A: Let her go on a date
She’ll be fifteen very soon—so soon, she’s planning her birthday party. But for now, she’s still fourteen. And she doesn’t look it. Ask anyone. Last month when she was trying on dresses for the Winter Formal dance, the saleswoman kept bringing sophisticated, low-cut, sexy dresses to the dressing room.
Our assistant, herself barely beyond her teens, dropped her jaw. “OMG!” she gasped. “I thought she was at least seventeen!”
I’m not sure at what age a dominatrix outfit becomes appropriate, but when we added the three-inch heels to the little black dress we ultimately chose, this six-foot blonde did not look like a freshman on her way to her first high school dance.
Every parent of teenagers will warn you how quickly they grow up. When you’re carting around sweet, little babies or have a toddler grasping your hand and smiling at strangers who admire them, you may hear the words “just wait!” a few too many times. We also heard, “You’re going to have your hands full!” and “Better get your shotgun ready for when the boys come calling.”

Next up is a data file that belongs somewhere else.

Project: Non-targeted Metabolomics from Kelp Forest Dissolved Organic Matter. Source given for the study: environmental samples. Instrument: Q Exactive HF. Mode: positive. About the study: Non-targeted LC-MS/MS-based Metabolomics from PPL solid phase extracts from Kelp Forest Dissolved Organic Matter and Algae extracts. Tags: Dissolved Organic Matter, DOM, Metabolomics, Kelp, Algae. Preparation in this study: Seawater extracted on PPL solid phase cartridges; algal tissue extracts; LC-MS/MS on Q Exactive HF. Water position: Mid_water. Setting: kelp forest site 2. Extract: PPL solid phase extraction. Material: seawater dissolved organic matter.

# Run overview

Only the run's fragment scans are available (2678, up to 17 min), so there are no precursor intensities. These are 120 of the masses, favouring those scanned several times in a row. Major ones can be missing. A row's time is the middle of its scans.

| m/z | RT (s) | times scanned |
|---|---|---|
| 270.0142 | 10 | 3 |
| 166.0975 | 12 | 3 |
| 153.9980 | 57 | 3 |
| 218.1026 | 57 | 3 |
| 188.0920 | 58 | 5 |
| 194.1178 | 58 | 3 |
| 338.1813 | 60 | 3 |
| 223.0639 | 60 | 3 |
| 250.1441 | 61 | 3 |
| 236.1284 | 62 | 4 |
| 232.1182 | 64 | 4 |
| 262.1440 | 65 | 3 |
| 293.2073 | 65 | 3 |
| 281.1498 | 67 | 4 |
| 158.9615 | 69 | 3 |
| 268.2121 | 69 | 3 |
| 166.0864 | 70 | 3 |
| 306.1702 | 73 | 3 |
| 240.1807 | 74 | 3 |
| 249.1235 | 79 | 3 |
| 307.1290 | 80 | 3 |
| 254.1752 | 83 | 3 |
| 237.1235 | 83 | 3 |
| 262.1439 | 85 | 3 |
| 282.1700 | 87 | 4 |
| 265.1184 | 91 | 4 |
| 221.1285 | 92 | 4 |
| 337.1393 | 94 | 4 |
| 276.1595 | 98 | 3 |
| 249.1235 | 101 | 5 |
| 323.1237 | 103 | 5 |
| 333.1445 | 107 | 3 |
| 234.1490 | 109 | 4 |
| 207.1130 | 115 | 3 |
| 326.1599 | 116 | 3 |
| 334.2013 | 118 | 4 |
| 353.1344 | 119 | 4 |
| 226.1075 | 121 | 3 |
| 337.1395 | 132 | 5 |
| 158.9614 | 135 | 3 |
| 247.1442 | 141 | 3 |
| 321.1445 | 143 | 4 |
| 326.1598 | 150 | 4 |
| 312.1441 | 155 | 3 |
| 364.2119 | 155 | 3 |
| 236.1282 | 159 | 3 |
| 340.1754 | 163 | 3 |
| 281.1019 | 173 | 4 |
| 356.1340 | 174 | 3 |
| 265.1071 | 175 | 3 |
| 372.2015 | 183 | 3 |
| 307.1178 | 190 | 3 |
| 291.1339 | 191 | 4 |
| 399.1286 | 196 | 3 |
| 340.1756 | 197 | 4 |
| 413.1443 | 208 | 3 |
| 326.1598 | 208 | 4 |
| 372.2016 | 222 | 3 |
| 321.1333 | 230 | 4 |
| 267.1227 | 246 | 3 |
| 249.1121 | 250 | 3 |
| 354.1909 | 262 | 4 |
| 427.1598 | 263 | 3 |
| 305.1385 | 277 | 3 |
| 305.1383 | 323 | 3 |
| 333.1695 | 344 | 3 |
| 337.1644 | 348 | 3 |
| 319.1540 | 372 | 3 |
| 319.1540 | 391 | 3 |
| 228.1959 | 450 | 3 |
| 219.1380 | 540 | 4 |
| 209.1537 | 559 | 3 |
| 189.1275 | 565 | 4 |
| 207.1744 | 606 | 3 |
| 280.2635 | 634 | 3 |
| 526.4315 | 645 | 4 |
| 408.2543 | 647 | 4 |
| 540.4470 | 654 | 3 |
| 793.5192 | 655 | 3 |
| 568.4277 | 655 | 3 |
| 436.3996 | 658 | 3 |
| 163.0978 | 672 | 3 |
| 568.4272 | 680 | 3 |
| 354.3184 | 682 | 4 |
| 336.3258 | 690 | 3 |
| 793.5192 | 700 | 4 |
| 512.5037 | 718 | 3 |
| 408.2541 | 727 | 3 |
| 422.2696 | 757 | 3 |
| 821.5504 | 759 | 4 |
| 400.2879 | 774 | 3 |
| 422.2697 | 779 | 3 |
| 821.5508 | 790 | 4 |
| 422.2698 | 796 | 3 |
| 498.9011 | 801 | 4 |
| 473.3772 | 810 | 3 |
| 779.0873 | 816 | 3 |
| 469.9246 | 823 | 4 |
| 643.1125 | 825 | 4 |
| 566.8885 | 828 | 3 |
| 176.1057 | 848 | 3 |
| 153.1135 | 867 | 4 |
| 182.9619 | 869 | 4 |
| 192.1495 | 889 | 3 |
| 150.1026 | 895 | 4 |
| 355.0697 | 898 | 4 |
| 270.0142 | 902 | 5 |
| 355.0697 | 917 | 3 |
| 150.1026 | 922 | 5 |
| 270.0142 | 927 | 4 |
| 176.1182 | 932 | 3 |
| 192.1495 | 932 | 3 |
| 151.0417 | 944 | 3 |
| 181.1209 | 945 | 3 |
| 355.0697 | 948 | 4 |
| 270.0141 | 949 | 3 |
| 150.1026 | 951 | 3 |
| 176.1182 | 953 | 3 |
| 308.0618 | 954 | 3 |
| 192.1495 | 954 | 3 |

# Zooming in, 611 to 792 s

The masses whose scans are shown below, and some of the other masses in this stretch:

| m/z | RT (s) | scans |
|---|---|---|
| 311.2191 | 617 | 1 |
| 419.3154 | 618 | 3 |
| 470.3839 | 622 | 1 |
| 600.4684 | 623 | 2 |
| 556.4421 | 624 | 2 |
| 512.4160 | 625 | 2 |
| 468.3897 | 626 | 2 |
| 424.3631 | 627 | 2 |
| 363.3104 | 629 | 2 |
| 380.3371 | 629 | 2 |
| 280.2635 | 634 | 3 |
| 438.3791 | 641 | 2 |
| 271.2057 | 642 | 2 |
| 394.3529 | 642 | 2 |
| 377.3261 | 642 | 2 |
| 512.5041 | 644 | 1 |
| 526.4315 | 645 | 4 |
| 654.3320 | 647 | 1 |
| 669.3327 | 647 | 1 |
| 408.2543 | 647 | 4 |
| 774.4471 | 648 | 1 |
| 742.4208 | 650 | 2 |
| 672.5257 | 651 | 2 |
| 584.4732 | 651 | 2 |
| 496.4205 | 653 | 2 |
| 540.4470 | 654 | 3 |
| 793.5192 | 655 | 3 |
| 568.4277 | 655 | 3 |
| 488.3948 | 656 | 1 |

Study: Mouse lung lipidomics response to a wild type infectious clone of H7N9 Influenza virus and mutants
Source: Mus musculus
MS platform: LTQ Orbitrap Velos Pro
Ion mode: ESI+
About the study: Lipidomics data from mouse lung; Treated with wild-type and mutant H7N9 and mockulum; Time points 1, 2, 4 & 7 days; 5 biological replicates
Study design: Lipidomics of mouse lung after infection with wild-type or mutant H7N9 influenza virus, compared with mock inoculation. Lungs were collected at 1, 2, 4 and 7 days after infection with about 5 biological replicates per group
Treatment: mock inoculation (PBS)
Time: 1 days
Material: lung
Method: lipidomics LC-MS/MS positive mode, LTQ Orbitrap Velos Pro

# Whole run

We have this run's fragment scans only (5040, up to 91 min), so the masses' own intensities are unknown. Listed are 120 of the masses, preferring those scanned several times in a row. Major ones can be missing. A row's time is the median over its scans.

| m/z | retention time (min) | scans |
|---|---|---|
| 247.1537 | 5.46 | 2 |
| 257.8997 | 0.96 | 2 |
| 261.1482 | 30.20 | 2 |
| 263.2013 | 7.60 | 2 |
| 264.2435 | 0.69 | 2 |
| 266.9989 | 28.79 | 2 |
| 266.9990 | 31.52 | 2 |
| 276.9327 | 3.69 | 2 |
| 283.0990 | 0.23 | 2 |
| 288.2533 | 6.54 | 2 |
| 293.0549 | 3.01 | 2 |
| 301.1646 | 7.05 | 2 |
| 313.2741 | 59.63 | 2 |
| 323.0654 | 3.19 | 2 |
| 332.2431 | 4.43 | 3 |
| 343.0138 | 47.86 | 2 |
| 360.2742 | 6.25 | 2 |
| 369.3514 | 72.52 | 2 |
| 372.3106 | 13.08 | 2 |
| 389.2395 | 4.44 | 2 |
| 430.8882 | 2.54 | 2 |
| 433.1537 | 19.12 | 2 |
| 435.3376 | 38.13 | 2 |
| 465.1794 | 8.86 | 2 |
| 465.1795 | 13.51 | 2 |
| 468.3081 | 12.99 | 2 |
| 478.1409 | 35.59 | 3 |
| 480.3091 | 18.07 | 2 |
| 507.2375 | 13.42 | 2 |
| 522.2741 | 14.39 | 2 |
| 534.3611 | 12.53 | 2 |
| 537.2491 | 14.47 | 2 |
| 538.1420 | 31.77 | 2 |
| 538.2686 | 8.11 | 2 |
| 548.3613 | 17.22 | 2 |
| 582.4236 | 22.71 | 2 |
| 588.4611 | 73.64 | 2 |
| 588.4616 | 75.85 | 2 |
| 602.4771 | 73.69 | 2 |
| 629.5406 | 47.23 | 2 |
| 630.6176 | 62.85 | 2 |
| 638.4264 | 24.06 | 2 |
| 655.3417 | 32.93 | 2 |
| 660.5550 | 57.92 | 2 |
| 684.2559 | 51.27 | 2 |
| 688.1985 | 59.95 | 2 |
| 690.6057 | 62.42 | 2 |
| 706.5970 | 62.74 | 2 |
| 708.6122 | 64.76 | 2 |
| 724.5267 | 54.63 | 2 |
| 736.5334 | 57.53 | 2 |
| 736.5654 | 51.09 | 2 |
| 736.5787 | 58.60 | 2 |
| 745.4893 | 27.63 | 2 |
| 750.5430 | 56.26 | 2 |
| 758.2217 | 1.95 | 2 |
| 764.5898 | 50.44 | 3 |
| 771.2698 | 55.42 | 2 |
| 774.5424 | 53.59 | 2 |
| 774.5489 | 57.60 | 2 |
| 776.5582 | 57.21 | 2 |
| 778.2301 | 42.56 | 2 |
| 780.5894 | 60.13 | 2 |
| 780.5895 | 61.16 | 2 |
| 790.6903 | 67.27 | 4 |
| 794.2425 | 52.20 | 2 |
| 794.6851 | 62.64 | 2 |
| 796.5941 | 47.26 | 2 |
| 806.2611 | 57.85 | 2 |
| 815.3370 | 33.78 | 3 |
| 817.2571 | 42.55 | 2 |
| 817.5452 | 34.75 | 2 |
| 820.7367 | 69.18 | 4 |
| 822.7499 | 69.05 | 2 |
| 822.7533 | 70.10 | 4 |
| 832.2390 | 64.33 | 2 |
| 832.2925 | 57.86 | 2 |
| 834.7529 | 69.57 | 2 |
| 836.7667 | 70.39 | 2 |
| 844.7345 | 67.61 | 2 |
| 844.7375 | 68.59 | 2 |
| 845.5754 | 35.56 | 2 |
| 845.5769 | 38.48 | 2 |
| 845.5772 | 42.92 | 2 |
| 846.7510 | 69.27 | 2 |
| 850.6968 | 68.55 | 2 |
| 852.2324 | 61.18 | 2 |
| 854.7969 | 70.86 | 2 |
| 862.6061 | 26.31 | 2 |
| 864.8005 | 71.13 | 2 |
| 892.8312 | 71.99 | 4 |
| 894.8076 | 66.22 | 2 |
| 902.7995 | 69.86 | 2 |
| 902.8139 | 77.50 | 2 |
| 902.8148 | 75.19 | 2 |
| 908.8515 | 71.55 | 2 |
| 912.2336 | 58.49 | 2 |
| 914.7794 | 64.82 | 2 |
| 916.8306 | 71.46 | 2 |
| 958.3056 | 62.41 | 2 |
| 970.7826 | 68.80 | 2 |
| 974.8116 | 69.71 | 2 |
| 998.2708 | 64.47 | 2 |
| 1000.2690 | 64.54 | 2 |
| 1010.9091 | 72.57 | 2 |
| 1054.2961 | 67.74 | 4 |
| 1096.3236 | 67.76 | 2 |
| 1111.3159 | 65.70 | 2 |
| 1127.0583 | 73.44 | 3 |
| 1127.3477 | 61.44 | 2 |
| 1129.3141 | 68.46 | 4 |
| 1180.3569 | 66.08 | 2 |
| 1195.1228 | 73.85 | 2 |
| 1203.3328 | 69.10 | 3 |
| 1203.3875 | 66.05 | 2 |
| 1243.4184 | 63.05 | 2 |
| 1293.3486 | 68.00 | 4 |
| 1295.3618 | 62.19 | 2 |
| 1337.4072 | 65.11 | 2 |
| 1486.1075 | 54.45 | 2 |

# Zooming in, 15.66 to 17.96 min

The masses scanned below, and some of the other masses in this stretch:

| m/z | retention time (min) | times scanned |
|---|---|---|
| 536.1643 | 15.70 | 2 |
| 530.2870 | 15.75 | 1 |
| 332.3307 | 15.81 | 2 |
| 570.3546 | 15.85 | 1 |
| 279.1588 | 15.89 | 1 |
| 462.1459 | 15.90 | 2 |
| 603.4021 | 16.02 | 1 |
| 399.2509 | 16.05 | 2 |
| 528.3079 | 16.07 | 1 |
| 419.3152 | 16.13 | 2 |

Our daughter was not comfortable with the attention she received when first starting high school. Not only did we feel she was too young to date, she also knew she wasn’t ready. But last night, something changed. She said “okay;” and we said “okay,” and no one had to hunt down a shotgun. All the rules were met, the formalities observed, and the only thing her daddy asked the boy was, “are you a good driver?”
“I’m an excellent driver,” he said. And he drove her home a few minutes before her curfew. Everyone was happy.
With our seventh grader away at a party and our freshman on a date, that meant we had the house to ourselves, and it was a lovely evening in front of the fireplace for mommy and daddy. We recalled how many times we’d heard the words, “Just wait!” and couldn’t help but smile.
Was this what we were waiting for?